Having said that, the proceedings relating to suspicions of money laundering engaged against the Chief Cashier, who was involved in the preparation of the CHF 4.6 million that were handed over in cash to the fraudster were discontinued in the course of the investigation, for lack of intention. Moreover, the prosecution authorities never extended the investigation to the Swiss Post Compliance Officer who had been contacted by the Chief Cashier and who approved the transaction before the amount was actually paid out.
Whilst Swiss Post was found guilty of money laundering by the Court of first instance of Solothurn in April 2011 and sentenced to a fine of CHF 250'000, such verdict was eventually overturned and Swiss Post fully acquitted by the Court of Appeal in November 2015.
Ultimately, such acquittal was challenged by the Public Prosecutor of Solothurn before the SFSC on the grounds, in substance, that the criminal liability of a corporation based on Art. 102 II SCC should also apply where the objective and subjective elements of an underlying offence (in casu money laundering) cannot be imputed to a determined individual but to the corporation as such.
The SFSC's reasoning
The SFSC dismissed the appeal. Against the argumentation of the Public Prosecutor, the SFSC affirmed the approach of the Court of Appeals and ruled that a corporation's criminal liability under Swiss law requires actual proof that all the objective and subjective constitutive elements of an offence committed by at least one individual within such corporation are fulfilled.
This applies not only in the context of Art. 102 I SCC (secondary liability), where the deficient organization of the corporation makes it impossible to impute the underlying offence to a determined person, but also in relation to Art. 102 II SCC (primary liability), where such deficient organization caused the commission of such offence. The fact that a corporation's criminal liability may be engaged under Art. 102 II SCC "irrespective of the criminal liability of the natural persons" only means that the prosecution or conviction of such persons is not required for this provision to apply.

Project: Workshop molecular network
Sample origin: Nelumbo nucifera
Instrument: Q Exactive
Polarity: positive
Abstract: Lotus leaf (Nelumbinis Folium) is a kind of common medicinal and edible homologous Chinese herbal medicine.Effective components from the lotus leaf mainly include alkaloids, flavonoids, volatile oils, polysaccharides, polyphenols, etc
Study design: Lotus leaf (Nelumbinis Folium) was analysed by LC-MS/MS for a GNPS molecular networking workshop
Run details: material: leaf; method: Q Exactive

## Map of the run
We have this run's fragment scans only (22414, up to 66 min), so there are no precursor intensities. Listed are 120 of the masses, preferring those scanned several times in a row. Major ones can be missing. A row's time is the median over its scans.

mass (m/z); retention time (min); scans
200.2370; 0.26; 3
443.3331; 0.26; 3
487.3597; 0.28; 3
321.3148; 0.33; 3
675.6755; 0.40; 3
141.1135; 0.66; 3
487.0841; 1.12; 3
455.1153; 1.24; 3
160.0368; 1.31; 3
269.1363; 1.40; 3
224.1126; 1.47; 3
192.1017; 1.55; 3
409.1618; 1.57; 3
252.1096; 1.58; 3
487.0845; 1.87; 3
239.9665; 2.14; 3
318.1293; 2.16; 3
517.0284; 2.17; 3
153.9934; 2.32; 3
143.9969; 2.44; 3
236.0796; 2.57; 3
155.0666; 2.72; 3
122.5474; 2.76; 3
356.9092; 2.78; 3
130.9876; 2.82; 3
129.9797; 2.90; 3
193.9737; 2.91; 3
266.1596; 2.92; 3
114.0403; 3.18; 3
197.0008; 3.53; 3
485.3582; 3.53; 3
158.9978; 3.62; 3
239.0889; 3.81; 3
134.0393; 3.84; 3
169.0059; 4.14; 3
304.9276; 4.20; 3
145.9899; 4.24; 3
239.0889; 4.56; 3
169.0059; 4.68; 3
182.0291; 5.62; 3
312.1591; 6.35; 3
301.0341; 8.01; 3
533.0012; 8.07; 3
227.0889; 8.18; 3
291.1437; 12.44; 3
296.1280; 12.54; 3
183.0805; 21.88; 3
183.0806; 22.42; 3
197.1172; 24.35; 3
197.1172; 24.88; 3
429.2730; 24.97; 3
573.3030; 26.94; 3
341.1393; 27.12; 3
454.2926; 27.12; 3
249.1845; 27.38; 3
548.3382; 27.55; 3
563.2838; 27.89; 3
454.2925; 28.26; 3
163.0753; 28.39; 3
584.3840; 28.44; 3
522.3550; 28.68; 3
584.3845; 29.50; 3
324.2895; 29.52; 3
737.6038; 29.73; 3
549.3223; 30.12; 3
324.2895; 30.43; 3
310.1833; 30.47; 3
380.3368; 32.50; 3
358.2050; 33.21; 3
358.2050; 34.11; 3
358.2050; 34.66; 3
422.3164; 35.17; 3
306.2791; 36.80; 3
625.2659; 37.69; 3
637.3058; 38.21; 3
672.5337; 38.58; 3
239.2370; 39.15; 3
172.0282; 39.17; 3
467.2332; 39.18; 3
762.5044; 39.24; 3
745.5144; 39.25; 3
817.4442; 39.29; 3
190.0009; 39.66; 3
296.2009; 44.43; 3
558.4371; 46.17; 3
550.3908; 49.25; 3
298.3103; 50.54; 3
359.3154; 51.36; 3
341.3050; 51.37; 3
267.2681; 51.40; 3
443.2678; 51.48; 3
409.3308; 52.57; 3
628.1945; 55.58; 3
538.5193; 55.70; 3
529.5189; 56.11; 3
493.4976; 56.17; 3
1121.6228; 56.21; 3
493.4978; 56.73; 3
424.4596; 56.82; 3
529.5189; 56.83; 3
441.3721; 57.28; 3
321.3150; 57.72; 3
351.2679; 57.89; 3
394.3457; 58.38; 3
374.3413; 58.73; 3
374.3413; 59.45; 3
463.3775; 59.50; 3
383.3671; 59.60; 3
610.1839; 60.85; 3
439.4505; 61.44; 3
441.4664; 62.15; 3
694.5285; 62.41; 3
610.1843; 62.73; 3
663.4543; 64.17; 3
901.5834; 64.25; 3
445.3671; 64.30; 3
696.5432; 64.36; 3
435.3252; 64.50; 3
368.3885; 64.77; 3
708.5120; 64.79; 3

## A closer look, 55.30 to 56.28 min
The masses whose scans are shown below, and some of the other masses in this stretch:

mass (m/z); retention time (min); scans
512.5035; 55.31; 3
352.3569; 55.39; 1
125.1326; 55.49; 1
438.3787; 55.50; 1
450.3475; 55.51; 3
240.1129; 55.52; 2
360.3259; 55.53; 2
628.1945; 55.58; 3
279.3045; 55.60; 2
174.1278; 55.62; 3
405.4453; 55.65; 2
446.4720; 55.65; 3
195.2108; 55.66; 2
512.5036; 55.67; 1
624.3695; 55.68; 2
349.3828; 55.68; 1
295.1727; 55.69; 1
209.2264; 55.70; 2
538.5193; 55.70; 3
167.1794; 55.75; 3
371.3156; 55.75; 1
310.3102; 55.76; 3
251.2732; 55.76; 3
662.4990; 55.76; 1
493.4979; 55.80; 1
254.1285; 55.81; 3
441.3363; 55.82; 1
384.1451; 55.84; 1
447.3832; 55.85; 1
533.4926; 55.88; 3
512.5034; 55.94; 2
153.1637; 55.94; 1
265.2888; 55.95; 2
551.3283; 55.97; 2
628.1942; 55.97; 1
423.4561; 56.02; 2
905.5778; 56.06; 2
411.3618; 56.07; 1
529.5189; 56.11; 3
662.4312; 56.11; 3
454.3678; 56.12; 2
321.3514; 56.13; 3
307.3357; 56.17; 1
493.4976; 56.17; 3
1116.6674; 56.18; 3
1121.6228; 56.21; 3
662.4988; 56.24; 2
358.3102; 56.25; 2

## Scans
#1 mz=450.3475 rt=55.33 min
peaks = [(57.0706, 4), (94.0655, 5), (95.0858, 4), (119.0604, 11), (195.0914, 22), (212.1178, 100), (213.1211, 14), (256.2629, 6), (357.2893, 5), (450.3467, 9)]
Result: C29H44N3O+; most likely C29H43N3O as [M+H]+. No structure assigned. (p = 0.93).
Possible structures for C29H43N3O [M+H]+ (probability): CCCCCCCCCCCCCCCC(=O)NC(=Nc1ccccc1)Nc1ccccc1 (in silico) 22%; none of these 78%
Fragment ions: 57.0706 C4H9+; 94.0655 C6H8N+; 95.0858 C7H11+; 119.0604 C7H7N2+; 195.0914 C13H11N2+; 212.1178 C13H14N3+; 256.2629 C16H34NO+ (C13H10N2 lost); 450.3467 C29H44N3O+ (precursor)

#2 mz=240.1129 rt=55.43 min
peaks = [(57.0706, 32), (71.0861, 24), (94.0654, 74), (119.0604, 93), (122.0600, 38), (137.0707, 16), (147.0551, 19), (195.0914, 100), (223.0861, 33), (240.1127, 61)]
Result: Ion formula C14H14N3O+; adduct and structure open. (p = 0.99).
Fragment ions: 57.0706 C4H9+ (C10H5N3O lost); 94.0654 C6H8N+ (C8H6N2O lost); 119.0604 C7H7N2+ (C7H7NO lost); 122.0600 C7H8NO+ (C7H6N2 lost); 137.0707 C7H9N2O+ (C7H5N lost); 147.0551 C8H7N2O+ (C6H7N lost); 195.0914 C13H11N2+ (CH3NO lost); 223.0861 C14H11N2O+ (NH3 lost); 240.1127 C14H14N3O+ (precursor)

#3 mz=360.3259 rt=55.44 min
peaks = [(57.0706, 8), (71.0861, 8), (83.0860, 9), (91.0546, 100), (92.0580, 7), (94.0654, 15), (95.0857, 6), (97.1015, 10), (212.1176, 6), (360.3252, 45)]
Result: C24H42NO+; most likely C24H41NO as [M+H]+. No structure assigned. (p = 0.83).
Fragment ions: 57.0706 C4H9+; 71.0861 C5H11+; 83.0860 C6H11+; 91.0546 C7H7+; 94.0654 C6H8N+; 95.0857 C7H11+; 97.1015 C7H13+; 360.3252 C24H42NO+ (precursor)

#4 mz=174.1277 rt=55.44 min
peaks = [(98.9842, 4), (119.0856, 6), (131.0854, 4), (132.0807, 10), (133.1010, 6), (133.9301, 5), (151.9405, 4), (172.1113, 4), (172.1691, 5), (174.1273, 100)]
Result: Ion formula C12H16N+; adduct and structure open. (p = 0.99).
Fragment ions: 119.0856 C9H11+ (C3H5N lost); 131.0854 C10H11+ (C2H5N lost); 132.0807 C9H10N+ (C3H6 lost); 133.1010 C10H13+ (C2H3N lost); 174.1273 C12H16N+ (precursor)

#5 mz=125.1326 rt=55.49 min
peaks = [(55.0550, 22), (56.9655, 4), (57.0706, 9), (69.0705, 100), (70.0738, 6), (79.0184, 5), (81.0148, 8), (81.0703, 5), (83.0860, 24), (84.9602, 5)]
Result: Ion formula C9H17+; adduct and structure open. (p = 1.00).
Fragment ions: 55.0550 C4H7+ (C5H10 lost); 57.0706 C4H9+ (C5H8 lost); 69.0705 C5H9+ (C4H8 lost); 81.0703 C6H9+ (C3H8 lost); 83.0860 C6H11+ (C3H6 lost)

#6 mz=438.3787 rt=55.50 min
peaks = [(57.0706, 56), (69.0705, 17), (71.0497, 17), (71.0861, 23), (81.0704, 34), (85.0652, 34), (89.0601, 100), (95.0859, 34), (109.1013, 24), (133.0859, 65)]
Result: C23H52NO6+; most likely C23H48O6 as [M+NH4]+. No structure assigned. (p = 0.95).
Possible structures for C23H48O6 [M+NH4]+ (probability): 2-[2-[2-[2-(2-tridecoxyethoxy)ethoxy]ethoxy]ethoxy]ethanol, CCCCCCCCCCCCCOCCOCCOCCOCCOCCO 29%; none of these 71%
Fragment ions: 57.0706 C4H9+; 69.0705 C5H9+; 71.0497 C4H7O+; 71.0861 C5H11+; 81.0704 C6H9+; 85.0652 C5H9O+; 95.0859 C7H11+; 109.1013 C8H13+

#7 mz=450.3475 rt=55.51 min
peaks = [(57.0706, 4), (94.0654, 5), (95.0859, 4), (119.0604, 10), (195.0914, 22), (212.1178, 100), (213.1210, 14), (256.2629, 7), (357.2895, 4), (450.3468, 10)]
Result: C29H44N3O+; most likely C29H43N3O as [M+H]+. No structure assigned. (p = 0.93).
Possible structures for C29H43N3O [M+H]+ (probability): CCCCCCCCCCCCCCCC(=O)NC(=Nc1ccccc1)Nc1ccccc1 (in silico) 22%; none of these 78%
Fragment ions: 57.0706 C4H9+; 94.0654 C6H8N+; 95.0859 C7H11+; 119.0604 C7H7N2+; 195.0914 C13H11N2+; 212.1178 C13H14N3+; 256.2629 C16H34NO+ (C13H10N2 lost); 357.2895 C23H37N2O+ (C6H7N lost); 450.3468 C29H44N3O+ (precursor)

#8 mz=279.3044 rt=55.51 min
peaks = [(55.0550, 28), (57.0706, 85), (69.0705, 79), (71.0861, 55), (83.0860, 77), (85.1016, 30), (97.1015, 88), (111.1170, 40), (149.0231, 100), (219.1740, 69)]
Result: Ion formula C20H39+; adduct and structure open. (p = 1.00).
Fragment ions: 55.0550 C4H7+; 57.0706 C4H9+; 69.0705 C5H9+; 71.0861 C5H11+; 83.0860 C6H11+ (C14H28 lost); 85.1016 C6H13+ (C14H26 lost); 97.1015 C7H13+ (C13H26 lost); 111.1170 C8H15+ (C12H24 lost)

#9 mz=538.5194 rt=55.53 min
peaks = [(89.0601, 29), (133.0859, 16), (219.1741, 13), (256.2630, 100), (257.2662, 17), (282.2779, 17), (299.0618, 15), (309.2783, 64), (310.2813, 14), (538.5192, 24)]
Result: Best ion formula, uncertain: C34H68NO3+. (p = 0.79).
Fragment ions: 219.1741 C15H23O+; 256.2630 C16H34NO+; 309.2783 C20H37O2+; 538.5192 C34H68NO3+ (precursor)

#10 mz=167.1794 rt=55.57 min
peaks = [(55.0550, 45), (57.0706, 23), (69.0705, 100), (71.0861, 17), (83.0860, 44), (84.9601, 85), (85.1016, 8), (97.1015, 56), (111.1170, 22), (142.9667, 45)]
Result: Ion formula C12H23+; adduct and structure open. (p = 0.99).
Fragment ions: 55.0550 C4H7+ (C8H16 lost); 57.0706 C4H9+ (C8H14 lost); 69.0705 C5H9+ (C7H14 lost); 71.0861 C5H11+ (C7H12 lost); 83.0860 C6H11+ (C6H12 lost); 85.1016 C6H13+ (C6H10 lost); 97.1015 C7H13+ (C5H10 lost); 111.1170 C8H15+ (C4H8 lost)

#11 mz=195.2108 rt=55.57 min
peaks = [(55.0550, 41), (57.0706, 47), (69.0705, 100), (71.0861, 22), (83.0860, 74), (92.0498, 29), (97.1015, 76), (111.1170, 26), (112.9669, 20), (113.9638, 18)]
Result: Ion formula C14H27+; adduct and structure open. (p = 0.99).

Hence, according to the SFSC, there is no room for a causal liability and the corporation shall be acquitted (or, as the case may be, the investigation against it discontinued) if the prosecution authorities fail to prove the fulfillment of the underlying offence. Moreover, it goes without saying that the authorities also have to prove that the corporation's organization was defective.
The SFSC's decision 6B_124/2016 is well founded from a legal perspective and should be welcomed, as it sets a clear threshold that needs to be reached before a corporation's criminal liability can be engaged under Swiss law.
As a downside, however, the SFSC's decision could in particular
- force prosecution authorities to investigate more thoroughly the actions and omissions of the individuals (e.g. officers, employees) potentially involved in the underlying offence, thereby increasing their personal exposure;
- potentially prompt the prosecutors to adopt a more cautious approach before discontinuing criminal proceedings against individuals within the corporation, to the extent that such discontinuation could be deemed an admission that no underlying offence was committed.